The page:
Five Lions Fried to Death in India

By new South Asia correspondent Vikhar Sayeed. If you feel like writing for us, drop us an email!

While India is well known for its tigers, what is not so well known is that it is also home to a rare subspecies of the lion found only in India.

The numbers of the already depleted Asiatic lion were reduced further when five lions were electrocuted three days back by an illegal fence put up by a farmer.

District authorities said that the fence was put up by a cotton farmer in the region to stop stray animals from drifting into his farm. After the lions were killed he buried the carcasses in deep pits to avoid detection. Suspicion about the missing lions led the police to his doorstep.

Gir National Park, in the province of Gujarat in western India, is home to around 350 Asiatic lions and is the last home for this beautiful big cat, which was hunted to extinction in almost all of Asia at the turn of the last century. The few lions that survived in this part of the world were protected by the establishment of the Gir National Park in 1965, and their population has increased from 177 in 1968 to more than 350 in 2005.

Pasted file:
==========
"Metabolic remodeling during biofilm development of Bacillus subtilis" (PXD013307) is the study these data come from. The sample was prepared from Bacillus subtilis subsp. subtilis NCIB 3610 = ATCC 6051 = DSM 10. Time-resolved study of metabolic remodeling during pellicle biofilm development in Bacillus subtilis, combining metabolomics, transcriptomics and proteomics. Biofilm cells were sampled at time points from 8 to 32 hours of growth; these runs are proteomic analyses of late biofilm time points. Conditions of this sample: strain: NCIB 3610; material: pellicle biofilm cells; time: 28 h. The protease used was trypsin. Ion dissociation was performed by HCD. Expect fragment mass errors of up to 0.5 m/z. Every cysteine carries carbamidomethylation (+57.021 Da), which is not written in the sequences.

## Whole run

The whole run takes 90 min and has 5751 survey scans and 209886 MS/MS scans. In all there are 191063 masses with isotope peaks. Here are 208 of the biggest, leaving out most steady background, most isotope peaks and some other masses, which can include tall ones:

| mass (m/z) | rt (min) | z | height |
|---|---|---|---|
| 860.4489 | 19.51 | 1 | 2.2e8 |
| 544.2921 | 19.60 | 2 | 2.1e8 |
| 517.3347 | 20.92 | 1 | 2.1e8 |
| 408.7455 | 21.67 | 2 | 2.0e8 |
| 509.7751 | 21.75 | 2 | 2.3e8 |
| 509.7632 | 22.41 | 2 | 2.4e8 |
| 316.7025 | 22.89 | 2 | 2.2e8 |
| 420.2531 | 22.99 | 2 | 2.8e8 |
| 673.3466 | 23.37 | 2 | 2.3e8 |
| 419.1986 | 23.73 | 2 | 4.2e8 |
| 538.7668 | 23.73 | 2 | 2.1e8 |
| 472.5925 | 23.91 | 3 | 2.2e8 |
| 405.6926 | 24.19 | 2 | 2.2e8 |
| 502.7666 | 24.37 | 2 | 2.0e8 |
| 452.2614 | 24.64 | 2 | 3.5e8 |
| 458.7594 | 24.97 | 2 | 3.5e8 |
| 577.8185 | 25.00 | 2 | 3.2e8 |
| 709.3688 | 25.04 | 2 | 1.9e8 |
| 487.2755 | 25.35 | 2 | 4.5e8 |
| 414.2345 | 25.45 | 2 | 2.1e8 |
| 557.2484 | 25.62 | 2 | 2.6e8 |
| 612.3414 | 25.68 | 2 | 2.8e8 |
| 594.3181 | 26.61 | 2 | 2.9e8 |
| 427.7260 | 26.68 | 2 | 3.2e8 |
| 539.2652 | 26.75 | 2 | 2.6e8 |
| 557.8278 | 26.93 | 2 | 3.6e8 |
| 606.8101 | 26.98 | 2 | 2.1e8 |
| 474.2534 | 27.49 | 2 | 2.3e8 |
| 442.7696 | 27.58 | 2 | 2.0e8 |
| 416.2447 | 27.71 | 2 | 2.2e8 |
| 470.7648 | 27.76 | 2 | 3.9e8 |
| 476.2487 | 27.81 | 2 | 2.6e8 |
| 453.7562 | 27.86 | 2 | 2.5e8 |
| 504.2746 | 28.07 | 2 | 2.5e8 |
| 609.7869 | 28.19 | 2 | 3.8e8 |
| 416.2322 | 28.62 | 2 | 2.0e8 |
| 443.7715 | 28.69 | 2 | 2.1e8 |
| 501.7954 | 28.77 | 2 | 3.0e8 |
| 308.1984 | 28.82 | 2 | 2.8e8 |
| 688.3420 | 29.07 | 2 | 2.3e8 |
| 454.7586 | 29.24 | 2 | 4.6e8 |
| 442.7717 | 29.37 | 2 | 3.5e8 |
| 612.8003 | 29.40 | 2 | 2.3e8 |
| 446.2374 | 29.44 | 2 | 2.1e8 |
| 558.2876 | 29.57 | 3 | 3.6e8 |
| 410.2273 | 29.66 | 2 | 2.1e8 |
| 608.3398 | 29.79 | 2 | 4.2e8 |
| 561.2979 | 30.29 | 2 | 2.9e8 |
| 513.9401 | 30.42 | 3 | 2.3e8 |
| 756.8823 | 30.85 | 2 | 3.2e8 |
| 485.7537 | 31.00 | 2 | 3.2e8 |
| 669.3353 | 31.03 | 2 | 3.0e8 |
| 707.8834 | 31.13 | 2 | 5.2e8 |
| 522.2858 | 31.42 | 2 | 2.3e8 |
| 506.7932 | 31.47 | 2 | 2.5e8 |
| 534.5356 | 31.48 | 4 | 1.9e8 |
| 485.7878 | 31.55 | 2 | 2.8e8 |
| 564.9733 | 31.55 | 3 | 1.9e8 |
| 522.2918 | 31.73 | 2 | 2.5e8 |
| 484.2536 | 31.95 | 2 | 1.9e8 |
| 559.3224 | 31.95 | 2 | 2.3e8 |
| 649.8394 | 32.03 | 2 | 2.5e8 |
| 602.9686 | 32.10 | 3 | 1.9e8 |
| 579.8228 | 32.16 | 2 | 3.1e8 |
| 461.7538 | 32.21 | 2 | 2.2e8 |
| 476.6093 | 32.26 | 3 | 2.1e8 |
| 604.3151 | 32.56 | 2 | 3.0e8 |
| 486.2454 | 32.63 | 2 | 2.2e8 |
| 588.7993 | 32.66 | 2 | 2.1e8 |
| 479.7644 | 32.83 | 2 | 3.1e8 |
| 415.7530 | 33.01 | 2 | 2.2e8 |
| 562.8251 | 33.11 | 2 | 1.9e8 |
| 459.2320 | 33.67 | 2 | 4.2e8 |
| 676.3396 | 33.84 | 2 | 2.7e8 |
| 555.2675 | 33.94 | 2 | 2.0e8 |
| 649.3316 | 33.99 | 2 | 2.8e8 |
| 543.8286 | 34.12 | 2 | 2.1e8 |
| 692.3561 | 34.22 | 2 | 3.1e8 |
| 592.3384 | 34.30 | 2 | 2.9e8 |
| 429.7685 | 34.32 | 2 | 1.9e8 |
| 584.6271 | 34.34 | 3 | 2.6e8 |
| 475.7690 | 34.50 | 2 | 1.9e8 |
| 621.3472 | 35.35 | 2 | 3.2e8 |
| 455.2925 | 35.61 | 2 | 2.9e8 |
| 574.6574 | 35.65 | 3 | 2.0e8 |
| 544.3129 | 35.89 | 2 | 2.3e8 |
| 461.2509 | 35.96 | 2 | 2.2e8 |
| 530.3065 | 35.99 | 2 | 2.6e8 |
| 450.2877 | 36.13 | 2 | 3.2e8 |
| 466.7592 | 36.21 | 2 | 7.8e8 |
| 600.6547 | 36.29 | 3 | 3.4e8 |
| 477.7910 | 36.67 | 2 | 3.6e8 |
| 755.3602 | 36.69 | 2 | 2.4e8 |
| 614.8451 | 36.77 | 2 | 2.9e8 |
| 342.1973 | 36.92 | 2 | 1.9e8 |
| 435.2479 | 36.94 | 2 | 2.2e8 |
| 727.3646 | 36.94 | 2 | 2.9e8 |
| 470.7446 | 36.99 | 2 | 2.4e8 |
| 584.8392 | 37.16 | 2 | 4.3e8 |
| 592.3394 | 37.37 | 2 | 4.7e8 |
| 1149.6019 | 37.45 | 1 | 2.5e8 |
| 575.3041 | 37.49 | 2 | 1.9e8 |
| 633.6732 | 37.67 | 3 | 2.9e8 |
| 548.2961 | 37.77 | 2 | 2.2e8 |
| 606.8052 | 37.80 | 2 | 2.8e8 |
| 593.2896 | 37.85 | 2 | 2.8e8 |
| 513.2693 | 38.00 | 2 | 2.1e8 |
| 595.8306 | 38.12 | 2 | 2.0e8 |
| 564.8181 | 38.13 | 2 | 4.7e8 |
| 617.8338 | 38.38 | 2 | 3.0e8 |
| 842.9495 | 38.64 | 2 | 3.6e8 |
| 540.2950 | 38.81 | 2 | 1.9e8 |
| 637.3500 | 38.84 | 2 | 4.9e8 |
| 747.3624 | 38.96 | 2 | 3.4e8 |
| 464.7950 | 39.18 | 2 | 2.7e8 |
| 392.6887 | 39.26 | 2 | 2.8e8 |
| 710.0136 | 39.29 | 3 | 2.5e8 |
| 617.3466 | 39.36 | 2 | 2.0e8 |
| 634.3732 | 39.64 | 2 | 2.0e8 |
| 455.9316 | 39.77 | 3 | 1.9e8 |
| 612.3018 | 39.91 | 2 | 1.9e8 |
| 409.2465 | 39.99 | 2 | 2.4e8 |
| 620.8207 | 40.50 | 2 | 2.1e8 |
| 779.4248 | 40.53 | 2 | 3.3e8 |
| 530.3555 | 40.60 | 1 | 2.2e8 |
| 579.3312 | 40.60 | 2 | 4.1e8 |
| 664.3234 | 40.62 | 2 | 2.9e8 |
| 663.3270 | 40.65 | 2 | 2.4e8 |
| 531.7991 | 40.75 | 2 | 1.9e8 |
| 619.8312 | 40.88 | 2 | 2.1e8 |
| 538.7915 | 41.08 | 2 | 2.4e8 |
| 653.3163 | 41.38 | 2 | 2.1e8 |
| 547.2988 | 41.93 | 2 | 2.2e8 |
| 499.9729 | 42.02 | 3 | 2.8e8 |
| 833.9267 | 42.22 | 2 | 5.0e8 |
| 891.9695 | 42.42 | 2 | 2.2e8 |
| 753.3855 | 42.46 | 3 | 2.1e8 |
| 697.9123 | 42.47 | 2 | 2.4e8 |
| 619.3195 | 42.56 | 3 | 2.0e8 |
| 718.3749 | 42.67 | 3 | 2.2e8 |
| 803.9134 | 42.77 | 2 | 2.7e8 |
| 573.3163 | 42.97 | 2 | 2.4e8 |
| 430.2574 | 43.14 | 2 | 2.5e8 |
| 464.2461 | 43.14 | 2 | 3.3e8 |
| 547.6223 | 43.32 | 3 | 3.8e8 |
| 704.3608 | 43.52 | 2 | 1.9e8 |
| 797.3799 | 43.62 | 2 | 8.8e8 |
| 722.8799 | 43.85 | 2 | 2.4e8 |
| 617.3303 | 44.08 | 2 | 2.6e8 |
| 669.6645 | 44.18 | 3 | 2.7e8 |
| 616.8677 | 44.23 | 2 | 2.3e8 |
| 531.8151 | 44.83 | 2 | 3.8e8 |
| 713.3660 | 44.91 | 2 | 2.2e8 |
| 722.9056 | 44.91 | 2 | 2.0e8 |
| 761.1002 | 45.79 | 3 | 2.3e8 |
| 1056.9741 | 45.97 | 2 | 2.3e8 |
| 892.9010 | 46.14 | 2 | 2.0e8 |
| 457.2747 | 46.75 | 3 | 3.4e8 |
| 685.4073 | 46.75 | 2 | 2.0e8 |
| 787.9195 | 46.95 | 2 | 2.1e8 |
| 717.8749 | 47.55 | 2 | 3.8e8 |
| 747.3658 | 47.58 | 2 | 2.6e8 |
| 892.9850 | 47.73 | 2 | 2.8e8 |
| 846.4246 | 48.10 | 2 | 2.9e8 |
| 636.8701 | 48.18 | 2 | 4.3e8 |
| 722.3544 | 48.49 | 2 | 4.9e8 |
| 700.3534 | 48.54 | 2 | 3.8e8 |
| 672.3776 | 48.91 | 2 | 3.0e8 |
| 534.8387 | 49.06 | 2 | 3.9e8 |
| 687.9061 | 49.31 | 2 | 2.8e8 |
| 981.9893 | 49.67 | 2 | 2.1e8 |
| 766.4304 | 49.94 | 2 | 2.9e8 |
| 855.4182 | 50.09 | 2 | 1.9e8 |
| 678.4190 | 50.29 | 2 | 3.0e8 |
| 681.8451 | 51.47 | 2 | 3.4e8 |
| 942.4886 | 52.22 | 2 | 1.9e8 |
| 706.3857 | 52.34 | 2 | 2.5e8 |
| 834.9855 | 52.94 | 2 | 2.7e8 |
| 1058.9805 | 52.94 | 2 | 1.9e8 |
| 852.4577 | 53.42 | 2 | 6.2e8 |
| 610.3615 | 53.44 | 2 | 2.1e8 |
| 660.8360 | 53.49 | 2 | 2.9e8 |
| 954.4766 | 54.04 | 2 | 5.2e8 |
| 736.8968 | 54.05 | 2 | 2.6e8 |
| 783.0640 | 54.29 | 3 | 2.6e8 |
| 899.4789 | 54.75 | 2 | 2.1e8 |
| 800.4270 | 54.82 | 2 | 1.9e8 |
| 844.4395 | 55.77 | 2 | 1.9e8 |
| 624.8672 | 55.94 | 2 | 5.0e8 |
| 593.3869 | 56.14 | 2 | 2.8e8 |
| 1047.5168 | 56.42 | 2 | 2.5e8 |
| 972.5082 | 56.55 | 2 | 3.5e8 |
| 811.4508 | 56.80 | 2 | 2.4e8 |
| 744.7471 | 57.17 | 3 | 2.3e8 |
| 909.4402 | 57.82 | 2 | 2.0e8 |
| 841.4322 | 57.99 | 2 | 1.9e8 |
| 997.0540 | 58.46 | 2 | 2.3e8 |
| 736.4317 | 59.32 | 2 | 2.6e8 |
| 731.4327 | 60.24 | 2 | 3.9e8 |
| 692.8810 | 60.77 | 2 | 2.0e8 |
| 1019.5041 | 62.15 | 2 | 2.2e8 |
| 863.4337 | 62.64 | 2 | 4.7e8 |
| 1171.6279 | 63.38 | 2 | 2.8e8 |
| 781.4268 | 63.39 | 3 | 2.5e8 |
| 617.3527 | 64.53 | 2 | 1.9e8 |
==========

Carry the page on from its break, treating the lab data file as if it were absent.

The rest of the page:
Its success in breeding lions could’ve been better if not for the conflicts that the lions have with local farmers over space. The lions are also constantly preyed upon by poachers. The irony of the whole situation is that the Indian state cannot even protect the lion which is the national emblem of India!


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